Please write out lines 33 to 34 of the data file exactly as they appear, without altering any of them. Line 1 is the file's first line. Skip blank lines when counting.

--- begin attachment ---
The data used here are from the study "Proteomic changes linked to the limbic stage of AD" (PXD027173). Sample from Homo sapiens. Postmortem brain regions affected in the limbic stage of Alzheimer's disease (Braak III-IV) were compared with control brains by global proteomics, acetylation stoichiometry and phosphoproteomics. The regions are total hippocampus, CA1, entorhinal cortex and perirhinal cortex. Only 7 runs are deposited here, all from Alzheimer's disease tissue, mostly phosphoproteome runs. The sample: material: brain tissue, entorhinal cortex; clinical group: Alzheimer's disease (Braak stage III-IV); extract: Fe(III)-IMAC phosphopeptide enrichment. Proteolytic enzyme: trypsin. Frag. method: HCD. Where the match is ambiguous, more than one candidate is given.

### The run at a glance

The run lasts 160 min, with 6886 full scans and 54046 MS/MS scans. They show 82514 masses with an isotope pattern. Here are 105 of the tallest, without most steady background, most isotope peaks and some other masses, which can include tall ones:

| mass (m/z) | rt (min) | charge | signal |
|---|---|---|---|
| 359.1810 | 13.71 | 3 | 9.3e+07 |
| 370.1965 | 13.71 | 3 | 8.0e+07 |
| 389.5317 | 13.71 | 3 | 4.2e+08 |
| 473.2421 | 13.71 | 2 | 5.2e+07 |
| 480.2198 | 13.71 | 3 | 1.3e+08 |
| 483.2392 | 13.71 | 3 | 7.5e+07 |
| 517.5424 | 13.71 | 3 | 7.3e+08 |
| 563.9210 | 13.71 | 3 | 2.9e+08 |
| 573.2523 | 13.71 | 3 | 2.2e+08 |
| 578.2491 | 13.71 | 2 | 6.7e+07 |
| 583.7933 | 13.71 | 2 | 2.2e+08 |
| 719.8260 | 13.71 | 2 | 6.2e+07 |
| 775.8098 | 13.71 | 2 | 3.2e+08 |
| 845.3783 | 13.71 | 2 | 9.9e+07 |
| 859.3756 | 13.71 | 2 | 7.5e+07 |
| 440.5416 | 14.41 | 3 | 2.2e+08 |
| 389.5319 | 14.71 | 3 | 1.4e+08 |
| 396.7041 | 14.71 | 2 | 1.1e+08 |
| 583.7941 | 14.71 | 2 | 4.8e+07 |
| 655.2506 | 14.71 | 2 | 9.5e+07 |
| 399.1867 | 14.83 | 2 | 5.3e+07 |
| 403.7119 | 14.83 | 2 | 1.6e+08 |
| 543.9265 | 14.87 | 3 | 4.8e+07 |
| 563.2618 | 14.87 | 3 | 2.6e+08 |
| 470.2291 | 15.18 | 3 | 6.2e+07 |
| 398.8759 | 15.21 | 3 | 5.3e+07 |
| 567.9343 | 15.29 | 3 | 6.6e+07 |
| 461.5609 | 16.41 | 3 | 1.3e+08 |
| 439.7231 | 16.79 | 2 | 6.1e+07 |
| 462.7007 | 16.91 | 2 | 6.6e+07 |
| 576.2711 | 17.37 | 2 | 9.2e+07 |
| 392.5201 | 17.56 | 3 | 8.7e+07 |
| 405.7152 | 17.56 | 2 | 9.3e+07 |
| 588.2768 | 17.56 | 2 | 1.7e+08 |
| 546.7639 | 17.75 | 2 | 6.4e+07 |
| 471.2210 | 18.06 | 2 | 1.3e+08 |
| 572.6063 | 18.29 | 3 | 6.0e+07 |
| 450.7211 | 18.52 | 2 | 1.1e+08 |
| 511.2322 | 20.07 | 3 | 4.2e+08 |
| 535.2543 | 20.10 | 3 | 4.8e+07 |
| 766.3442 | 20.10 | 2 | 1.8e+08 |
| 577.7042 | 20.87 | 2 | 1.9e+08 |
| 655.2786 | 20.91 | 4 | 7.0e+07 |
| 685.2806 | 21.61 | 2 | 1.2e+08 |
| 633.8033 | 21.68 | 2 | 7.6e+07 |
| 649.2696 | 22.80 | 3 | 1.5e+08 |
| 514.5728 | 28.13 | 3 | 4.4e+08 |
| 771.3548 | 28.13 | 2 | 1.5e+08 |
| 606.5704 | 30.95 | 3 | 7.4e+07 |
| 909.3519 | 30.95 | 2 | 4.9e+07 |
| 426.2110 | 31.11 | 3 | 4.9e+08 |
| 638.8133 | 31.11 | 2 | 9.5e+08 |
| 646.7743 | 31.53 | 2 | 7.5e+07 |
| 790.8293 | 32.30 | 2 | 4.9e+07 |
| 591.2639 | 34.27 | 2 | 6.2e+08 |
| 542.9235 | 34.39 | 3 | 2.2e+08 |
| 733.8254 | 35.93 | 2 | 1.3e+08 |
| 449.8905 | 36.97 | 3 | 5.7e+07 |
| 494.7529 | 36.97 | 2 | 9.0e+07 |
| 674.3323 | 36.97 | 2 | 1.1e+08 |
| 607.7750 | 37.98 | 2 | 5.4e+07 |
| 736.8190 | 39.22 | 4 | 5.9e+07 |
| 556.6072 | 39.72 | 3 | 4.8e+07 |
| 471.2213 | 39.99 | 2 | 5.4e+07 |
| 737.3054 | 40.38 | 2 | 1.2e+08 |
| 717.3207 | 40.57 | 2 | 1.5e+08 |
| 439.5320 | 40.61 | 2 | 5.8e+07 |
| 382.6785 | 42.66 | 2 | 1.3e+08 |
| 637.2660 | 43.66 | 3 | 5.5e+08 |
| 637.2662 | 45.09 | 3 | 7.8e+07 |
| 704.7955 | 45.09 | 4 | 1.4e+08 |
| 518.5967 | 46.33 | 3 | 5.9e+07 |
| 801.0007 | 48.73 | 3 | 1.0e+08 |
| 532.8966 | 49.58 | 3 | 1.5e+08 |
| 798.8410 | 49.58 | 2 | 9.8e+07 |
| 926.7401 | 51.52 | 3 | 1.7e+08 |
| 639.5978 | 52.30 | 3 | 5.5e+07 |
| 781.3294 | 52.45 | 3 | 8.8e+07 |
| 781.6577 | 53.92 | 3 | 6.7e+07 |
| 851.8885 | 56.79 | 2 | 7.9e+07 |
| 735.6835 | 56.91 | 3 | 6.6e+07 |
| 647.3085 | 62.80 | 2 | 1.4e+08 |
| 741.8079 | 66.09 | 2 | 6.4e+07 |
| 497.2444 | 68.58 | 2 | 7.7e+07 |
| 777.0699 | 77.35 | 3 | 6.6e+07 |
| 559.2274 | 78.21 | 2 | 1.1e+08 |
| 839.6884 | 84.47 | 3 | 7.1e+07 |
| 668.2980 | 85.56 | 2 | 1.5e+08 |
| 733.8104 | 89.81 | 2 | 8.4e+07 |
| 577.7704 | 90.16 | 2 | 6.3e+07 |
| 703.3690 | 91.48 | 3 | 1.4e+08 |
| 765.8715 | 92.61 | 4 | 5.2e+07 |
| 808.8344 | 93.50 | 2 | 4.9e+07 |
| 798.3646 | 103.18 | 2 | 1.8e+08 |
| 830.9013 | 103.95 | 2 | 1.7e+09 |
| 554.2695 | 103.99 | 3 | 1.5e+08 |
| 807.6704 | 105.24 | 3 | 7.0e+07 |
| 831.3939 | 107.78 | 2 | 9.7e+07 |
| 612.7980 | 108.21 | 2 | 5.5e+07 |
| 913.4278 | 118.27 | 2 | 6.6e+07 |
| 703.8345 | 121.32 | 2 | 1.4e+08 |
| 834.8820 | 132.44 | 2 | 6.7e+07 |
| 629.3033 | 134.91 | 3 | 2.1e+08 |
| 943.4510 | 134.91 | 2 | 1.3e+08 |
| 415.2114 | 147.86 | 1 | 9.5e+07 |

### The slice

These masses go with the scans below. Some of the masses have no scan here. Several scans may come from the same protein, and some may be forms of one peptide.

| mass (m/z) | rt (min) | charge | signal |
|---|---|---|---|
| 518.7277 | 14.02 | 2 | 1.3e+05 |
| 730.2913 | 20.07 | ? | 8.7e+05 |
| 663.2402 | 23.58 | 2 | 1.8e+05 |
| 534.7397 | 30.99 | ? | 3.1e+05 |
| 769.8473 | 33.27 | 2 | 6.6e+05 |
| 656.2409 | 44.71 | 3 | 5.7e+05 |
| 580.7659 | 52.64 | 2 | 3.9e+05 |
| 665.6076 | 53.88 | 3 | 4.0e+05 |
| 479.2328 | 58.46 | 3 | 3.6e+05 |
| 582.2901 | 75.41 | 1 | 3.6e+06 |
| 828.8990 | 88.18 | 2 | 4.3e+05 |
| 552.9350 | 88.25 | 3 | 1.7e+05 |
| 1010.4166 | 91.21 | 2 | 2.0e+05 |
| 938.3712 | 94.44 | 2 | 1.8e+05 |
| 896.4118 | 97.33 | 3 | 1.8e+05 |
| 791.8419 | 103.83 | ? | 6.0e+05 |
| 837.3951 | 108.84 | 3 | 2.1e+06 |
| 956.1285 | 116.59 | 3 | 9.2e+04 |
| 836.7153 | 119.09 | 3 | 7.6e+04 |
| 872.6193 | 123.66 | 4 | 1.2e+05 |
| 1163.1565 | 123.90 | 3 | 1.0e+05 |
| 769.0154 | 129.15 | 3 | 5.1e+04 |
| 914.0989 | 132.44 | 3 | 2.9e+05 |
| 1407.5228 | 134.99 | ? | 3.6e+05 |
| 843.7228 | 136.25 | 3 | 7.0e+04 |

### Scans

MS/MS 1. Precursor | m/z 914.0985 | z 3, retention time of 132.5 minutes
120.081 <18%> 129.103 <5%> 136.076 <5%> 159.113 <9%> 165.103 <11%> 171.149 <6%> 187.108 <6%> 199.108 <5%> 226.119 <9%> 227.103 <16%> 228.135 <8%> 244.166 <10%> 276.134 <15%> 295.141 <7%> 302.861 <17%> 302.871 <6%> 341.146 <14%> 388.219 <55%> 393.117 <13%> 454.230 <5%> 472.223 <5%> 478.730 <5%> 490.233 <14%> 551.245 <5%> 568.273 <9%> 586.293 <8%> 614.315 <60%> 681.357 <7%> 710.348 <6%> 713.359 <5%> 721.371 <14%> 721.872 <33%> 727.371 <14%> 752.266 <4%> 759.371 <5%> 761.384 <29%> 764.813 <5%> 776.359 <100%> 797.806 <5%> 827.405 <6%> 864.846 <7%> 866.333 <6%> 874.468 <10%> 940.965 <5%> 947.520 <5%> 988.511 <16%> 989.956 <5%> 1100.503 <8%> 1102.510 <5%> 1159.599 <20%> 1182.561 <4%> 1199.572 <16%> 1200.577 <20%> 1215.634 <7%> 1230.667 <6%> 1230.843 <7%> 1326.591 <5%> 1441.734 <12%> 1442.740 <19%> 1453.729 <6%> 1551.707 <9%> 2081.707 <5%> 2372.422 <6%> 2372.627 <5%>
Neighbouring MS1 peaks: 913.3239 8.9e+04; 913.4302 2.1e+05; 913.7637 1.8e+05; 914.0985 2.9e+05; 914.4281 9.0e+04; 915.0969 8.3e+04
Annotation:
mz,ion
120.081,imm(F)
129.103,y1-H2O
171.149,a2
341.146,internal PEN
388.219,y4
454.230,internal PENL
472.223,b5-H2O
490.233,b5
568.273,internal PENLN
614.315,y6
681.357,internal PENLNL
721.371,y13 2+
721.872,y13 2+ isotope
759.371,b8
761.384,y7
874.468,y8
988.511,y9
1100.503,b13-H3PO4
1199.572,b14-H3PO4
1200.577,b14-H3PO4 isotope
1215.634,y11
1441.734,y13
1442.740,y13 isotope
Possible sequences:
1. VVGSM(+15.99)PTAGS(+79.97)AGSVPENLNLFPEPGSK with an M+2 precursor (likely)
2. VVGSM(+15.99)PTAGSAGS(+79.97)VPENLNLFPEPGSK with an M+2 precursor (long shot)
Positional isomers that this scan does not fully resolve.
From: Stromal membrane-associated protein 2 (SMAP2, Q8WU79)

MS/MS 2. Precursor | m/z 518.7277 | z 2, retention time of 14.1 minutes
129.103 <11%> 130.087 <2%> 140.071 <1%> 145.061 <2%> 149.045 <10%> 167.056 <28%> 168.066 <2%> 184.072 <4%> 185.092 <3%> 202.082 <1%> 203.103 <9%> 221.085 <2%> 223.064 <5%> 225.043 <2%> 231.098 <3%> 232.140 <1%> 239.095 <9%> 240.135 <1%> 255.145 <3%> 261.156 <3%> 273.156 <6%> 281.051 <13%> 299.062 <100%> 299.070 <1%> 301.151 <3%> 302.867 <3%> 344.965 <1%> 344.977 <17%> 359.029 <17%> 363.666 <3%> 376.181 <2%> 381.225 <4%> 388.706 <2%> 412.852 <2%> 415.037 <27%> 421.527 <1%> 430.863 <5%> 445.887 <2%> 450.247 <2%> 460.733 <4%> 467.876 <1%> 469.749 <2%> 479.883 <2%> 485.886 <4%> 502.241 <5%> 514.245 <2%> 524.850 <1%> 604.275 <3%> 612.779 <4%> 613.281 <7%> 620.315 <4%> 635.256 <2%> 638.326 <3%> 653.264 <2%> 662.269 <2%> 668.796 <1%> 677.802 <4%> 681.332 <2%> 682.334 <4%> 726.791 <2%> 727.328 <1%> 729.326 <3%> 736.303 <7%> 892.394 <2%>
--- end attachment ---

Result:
| 461.5609 | 16.41 | 3 | 1.3e+08 |
| 439.7231 | 16.79 | 2 | 6.1e+07 |